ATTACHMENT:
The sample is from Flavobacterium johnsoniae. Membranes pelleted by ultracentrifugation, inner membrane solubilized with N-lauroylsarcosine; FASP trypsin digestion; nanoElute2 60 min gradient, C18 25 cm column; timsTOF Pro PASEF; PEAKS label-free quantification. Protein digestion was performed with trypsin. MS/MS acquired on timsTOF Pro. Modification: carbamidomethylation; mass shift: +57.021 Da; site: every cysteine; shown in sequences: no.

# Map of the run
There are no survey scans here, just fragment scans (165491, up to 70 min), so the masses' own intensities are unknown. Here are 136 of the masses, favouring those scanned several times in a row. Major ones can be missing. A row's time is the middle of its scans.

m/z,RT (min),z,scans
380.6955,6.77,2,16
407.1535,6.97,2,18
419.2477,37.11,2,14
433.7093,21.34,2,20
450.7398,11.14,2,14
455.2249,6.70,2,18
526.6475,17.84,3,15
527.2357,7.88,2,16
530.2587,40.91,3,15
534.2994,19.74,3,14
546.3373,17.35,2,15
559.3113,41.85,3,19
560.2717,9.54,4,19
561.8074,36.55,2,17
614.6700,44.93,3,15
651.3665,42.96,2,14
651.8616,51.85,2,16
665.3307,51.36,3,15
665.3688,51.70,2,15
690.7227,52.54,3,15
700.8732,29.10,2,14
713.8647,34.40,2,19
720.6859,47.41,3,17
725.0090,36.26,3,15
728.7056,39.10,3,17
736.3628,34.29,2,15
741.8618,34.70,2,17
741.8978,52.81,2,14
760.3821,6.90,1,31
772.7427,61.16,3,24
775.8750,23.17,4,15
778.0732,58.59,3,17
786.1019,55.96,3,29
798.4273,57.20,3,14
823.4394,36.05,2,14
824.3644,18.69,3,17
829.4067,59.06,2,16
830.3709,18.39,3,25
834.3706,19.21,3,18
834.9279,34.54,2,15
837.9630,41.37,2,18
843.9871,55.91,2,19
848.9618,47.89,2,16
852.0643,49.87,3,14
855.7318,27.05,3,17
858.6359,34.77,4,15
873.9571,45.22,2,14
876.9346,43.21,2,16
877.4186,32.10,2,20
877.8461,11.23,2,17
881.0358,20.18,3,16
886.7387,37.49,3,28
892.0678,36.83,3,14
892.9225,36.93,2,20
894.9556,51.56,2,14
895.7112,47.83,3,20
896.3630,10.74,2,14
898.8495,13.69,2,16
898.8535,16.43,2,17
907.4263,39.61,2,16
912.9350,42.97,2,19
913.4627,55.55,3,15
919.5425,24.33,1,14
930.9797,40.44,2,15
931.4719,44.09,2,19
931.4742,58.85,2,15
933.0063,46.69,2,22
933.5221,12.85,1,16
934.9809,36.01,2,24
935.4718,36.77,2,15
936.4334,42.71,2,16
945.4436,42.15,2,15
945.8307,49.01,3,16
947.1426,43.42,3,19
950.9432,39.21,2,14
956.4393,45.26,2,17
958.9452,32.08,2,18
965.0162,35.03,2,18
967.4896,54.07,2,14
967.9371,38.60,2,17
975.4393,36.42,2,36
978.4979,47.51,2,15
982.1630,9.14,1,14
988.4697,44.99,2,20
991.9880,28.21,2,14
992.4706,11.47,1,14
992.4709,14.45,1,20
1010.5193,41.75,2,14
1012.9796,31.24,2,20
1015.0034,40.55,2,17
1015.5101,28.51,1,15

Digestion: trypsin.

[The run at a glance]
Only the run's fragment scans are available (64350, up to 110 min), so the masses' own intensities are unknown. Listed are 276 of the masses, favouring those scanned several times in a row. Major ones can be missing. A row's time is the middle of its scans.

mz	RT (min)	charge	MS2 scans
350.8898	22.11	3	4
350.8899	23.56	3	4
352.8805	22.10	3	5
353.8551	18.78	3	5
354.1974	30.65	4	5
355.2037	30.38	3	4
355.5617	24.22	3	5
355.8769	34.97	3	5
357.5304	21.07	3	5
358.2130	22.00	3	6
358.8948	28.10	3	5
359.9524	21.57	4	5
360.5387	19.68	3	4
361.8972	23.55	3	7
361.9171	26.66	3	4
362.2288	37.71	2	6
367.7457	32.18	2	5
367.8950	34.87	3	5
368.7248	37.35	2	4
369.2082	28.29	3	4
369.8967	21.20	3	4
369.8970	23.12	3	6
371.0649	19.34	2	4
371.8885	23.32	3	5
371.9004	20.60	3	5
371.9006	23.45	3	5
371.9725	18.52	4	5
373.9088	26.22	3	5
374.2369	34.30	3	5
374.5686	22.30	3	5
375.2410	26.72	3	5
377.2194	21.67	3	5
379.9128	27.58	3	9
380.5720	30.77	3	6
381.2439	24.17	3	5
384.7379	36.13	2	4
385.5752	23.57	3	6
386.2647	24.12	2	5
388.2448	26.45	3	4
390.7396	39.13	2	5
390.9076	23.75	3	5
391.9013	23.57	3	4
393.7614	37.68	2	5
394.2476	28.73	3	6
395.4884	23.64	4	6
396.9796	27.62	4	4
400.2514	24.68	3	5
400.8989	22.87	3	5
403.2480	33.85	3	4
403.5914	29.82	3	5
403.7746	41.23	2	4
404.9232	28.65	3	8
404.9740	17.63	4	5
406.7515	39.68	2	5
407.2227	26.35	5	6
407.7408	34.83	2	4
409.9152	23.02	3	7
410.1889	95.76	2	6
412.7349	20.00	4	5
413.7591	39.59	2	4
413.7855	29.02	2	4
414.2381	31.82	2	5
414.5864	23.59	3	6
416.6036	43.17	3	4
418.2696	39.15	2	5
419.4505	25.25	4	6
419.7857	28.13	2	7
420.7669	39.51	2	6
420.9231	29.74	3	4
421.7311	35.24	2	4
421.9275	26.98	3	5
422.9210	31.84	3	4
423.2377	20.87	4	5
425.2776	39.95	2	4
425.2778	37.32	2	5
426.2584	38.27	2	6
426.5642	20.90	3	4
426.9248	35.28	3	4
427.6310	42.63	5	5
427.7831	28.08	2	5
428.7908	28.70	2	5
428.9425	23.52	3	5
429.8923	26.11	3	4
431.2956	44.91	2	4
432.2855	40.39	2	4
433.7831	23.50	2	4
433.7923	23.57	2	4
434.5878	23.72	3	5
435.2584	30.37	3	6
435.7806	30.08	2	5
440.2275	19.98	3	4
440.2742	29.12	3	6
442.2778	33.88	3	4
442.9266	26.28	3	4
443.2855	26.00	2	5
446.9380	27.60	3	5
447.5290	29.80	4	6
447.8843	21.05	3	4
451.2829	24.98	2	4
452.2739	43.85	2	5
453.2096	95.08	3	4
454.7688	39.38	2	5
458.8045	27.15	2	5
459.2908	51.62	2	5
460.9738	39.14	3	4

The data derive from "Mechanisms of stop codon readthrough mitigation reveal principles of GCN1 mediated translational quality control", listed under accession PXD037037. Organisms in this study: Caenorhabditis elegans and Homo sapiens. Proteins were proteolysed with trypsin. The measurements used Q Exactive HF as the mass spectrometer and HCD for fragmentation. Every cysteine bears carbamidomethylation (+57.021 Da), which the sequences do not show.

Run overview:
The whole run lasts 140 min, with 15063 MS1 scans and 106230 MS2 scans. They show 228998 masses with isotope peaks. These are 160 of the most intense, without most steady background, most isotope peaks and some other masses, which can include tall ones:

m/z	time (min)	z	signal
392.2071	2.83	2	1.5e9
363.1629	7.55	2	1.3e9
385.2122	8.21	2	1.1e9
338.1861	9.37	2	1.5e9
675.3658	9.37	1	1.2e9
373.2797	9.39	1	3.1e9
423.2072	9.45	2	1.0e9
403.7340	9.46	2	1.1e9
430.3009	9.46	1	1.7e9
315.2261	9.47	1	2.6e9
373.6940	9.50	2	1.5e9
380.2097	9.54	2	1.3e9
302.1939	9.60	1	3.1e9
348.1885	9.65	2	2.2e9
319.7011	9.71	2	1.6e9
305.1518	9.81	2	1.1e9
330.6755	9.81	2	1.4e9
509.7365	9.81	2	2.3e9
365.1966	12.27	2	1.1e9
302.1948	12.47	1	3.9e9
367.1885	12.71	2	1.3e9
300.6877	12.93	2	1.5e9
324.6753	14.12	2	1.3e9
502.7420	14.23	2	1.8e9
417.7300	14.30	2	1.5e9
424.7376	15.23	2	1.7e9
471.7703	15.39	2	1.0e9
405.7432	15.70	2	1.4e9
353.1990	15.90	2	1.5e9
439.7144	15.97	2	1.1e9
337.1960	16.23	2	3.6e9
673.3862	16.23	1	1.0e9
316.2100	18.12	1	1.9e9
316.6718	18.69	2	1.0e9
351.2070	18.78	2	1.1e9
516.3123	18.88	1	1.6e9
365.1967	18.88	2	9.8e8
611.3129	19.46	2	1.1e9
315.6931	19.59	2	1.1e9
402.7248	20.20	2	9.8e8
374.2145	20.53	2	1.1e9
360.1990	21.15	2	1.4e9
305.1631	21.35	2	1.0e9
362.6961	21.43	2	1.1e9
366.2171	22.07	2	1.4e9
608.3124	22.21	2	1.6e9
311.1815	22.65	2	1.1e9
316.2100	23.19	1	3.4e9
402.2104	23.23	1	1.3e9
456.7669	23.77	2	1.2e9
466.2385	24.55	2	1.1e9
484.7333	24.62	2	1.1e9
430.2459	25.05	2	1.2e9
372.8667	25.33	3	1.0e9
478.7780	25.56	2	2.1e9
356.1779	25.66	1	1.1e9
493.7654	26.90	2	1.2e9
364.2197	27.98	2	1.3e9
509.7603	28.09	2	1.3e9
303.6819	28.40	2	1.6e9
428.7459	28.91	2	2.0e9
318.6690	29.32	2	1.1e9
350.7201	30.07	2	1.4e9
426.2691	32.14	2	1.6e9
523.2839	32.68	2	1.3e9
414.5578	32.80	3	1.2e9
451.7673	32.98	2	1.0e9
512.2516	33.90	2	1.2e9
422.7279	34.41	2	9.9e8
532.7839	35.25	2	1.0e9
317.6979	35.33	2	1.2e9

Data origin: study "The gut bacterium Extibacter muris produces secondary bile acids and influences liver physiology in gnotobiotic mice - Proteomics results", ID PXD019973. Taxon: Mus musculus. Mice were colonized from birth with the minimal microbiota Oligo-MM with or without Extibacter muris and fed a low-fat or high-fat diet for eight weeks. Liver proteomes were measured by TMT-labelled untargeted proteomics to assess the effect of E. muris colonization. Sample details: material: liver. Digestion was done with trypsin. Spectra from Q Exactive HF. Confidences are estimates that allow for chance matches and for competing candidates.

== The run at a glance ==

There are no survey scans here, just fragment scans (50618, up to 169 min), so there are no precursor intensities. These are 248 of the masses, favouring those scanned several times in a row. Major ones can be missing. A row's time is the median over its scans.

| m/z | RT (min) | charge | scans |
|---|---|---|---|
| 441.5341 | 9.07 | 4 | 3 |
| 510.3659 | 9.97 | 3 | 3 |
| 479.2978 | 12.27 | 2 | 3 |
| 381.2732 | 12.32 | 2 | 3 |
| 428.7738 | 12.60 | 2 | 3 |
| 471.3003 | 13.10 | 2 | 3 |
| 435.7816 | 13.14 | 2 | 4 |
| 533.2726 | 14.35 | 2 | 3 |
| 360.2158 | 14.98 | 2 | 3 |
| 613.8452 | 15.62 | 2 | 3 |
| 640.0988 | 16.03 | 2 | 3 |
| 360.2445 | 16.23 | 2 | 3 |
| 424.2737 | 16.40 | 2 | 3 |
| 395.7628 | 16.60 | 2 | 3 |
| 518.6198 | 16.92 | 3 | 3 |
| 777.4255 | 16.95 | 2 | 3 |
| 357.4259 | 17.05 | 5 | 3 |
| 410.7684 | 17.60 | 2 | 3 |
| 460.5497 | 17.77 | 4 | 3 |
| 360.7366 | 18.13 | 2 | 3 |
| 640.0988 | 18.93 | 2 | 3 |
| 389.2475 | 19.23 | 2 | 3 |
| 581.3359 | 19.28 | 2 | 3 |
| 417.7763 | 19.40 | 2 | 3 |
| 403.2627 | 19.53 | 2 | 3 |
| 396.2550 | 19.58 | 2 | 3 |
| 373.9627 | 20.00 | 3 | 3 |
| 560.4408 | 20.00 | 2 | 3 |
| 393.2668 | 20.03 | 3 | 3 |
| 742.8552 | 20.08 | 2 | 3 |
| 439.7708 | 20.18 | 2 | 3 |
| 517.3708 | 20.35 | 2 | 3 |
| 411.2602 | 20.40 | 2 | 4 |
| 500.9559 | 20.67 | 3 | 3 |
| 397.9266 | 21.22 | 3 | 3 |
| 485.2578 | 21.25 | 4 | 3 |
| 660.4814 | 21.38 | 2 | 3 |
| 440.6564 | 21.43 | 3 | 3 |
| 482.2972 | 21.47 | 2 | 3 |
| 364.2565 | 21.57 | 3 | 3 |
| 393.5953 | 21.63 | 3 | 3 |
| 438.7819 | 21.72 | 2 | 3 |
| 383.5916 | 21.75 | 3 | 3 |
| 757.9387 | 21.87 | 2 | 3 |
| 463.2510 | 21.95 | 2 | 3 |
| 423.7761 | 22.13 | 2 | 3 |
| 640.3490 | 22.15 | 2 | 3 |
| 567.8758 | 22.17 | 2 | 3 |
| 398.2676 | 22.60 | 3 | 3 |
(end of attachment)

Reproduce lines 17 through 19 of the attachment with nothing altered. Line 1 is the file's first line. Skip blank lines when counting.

560.2717,9.54,4,19
561.8074,36.55,2,17
614.6700,44.93,3,15